More on the Two-Year Law School

Today, Berkeley and a number of other law schools offer specialized courses and activities in the environmental area.  For instance, this year at Berkeley, we’re offering Biodiversity Law, Energy Project Development & Finance Class, Environmental Justice, Environmental Law Writing Seminar, Environmental Law and Policy, Land Use Law, and the Law of Hazardous Waste, along with a field placement program.  Students can also work on the Ecology Law Quarterly, our environmental law review.  

It seems plain that two years provides less space than three years for these speciality courses. Today, the bar exam covers the first year courses, plus typically Corporations, Criminal Procedure, Evidence, and Professional Responsibility, plus maybe other topics such as basic commercial law or family law in some states. A lot of students also take building-block courses such as Administrative Law or Federal Jurisdiction.  That would leave limited time for specialty courses.  

On the other hand, students might be able to spend their third year doing environmental work in a private law firm, public interest group, or government agency.  That could make up for the missing speciality education. The unknown here is how much those entities would be willing to invest in supervising and training.  In running our field placement program, it turns out to take a lot of work to find placements where students will get good projects and close supervision.  Lawyers, whether in private firms or elsewhere, are in the business of practicing law, not educating law students.

One thing that doesn’t worry me is how the change would impact top law schools. Apart from offering larger LLM programs for students who want more specialization, they could easily expand their entering classes to use the empty seats and make up for lost revenue. Also, since students only have to pay for two years of school in order to get a degree, they could afford to pay more for each year.  So top schools might be able to raise tuition significantly. It’s even possible that some law schools would profit handsomely from the shift to two years.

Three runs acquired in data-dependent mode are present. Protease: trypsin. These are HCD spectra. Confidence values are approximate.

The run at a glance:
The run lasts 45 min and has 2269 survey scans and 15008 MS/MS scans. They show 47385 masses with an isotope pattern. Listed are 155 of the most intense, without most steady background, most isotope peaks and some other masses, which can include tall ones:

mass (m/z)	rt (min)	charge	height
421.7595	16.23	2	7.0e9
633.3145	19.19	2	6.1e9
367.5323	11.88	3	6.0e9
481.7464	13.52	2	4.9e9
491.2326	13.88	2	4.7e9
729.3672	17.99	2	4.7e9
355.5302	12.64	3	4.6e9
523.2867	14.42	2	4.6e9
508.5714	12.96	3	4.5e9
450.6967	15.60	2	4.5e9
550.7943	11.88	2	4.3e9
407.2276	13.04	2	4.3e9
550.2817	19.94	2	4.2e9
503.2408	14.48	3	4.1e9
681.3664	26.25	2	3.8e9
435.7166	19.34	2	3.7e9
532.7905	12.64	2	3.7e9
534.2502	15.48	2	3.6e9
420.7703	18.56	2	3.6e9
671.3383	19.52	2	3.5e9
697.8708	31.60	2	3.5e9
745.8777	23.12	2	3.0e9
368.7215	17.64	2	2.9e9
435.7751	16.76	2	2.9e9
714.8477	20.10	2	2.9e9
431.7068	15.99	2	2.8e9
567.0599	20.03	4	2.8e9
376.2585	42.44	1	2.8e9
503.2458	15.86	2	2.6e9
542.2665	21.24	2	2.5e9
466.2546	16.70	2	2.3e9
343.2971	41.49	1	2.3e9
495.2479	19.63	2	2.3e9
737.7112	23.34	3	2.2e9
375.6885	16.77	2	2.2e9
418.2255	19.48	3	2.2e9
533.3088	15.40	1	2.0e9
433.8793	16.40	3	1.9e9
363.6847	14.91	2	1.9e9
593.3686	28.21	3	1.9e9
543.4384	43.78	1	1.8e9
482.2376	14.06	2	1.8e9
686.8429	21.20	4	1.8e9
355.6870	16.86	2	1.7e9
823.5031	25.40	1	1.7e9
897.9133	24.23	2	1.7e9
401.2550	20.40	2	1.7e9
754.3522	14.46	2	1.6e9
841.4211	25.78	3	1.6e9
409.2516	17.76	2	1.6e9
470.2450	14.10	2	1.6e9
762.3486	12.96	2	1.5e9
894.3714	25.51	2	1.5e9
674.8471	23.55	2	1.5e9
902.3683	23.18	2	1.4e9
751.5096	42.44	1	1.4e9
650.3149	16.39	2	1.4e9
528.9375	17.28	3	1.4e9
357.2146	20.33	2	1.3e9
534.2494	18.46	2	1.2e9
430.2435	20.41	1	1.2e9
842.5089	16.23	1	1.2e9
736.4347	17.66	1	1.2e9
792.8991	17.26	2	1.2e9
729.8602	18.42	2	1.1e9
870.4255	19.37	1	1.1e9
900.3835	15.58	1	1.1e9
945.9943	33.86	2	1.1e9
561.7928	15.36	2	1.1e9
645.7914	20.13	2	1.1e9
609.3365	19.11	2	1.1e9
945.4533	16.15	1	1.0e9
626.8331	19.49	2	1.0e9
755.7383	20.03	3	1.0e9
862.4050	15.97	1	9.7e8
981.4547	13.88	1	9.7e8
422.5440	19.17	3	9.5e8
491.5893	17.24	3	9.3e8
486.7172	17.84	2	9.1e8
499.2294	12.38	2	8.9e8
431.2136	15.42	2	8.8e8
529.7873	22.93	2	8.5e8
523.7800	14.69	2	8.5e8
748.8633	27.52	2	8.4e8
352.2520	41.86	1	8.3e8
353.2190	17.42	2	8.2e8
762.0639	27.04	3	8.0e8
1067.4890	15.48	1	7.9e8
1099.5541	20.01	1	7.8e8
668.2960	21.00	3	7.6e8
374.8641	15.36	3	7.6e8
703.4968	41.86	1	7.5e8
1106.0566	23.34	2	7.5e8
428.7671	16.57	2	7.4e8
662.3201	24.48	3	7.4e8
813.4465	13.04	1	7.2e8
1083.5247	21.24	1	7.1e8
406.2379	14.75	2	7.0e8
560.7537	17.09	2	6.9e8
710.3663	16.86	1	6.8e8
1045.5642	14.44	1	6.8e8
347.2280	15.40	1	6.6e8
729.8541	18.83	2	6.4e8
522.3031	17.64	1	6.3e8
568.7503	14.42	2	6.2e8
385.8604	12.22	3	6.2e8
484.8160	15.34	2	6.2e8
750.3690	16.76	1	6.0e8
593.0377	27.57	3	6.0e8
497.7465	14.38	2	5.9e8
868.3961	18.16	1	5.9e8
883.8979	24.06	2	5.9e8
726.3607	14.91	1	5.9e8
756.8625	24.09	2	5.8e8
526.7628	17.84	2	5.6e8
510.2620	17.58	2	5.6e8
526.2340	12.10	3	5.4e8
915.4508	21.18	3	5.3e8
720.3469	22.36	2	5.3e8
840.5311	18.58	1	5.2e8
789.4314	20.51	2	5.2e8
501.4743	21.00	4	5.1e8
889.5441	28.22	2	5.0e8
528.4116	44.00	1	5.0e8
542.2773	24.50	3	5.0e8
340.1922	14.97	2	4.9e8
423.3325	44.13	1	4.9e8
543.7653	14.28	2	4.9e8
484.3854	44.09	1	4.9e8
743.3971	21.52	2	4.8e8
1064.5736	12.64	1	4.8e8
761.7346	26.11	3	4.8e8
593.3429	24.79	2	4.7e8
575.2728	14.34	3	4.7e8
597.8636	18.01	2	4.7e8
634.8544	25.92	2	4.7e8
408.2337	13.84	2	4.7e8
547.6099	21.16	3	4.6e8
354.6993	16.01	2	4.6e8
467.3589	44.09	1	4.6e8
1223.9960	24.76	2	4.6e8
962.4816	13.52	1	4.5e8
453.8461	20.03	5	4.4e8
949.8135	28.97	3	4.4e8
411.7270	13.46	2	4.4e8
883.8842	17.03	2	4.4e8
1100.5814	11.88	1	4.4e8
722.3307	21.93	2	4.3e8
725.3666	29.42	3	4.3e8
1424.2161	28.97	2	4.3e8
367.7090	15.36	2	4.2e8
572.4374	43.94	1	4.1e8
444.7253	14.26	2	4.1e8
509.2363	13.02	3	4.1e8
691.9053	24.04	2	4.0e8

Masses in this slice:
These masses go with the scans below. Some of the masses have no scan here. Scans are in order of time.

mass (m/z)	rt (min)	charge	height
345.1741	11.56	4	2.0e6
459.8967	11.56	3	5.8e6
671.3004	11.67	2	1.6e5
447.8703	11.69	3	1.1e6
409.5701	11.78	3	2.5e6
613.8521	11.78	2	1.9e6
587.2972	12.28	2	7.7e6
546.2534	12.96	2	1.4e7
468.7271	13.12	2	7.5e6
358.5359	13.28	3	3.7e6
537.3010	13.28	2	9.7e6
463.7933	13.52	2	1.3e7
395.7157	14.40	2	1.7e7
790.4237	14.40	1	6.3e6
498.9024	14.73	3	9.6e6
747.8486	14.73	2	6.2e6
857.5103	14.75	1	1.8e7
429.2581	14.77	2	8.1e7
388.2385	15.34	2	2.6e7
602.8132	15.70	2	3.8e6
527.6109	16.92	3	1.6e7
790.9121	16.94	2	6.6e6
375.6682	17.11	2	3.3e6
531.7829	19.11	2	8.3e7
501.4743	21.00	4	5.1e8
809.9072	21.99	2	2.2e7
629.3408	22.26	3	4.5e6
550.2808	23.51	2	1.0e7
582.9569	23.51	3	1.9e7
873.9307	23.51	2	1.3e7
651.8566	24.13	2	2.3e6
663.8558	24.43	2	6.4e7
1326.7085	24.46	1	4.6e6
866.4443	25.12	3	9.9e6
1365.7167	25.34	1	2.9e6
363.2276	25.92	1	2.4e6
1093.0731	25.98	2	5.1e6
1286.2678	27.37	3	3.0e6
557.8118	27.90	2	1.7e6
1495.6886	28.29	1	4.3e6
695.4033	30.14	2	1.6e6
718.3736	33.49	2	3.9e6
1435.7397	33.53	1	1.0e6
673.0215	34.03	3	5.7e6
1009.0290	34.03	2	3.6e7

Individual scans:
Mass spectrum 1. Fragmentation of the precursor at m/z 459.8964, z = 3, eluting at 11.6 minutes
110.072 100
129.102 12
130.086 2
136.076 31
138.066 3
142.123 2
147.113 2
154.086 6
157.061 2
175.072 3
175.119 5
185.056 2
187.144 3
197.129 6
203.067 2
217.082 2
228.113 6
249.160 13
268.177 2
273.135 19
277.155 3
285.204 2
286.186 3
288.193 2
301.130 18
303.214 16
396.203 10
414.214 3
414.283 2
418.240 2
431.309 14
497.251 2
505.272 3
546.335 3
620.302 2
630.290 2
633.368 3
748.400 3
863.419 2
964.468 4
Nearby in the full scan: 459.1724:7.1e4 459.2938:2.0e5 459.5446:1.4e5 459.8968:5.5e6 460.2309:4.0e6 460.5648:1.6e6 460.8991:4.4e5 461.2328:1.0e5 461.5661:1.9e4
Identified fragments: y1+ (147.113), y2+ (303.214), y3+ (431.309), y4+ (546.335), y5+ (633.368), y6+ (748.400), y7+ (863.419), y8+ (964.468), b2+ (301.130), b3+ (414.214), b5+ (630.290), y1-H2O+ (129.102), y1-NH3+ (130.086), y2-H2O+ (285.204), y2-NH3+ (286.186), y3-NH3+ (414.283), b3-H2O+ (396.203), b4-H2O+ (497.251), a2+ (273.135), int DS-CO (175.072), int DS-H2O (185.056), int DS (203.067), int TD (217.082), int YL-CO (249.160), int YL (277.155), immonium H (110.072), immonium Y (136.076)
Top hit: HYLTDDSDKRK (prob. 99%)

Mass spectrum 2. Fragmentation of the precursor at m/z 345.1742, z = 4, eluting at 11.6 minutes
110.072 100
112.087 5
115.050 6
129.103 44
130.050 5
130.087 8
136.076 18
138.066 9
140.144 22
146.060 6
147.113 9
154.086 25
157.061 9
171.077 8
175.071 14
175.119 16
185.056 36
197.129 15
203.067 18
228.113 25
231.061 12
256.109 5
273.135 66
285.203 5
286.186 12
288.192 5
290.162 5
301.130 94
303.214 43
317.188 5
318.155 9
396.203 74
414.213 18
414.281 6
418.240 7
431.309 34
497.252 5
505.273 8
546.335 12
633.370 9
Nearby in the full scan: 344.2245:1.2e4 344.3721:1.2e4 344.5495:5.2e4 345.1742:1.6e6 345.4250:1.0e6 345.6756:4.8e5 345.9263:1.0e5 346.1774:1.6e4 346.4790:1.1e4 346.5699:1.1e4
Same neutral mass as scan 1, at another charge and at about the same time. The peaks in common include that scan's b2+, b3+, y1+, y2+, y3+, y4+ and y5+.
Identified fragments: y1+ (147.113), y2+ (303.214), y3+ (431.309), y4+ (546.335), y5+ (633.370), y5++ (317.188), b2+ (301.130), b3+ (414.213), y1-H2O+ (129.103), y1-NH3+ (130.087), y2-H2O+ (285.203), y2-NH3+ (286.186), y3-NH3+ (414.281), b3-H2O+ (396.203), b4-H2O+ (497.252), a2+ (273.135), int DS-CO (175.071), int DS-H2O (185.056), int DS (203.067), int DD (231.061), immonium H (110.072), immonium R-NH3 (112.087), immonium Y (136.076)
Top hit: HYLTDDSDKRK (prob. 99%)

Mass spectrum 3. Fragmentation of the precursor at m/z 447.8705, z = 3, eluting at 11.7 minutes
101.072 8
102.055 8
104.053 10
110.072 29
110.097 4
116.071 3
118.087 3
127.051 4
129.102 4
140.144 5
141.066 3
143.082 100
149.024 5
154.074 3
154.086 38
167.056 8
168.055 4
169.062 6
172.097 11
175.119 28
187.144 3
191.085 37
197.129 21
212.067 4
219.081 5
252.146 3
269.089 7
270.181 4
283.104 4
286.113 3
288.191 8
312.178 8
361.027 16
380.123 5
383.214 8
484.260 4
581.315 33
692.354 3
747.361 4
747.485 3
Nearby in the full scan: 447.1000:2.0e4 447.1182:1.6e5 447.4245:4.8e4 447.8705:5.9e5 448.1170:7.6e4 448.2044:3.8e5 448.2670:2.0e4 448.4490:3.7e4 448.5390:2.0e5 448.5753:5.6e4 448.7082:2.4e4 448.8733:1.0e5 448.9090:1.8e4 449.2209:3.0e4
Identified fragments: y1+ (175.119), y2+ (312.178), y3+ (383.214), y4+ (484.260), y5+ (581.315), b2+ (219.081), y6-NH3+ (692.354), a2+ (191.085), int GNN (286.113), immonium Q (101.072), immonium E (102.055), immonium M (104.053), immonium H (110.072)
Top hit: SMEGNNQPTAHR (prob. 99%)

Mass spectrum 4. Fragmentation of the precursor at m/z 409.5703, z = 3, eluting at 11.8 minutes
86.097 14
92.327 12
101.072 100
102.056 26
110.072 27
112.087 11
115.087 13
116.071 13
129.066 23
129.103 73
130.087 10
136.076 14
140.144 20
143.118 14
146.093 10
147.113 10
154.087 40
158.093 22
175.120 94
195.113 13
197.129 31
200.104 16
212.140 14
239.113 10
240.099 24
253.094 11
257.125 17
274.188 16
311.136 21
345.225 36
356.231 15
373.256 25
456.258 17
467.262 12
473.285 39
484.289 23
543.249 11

It would be really interesting to see how all of this would play out. In general, I’m in favor of giving students, law firms, and law schools more options, so we can see how various forms of legal education/training would work out.  It does seem a little ironic, however, that at a time when law has become increasingly complex and sophisticated, we’re thinking about turning students loose with less of a legal education.

Reader Comments

4 Replies to “More on the Two-Year Law School”

  1. In Europe it used to take four years to get a degree in law when I graduated now it takes five. Putting aside for a moment that the cost of education is nowhere near to a US law school (yet I don’t think I missed quality – my professors were all top professionals in their area of expertise – nor fancy libraries), I agree that two years is too short to even get to the basics. Therefore, only those you can afford an LLM will get the education they need to be prepared and compete among their peers. Why are always those in the weakest position who have to be penalized in times of hardship? It’s also ironic given how much Obama insisted in the value (and benefits) of education in his campaign. Is this really the way to go?!

  2. Chiara said:
    “…It’s also ironic given how much Obama insisted in the value (and benefits) of education in his campaign. Is this really the way to go?!…”

    Dear Chiara,
    You make a very good point. There are many who are asking the same question.

  3. A two year law school would churn out more lawyers, yet it would require that crucial third year commitment to environmental law be a substantive part of that legal education. I, too, would wonder if the quality of the education would live up to expectations.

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About Dan

Dan Farber has written and taught on environmental and constitutional law as well as about contracts, jurisprudence and legislation. Currently at Berkeley Law, he has al…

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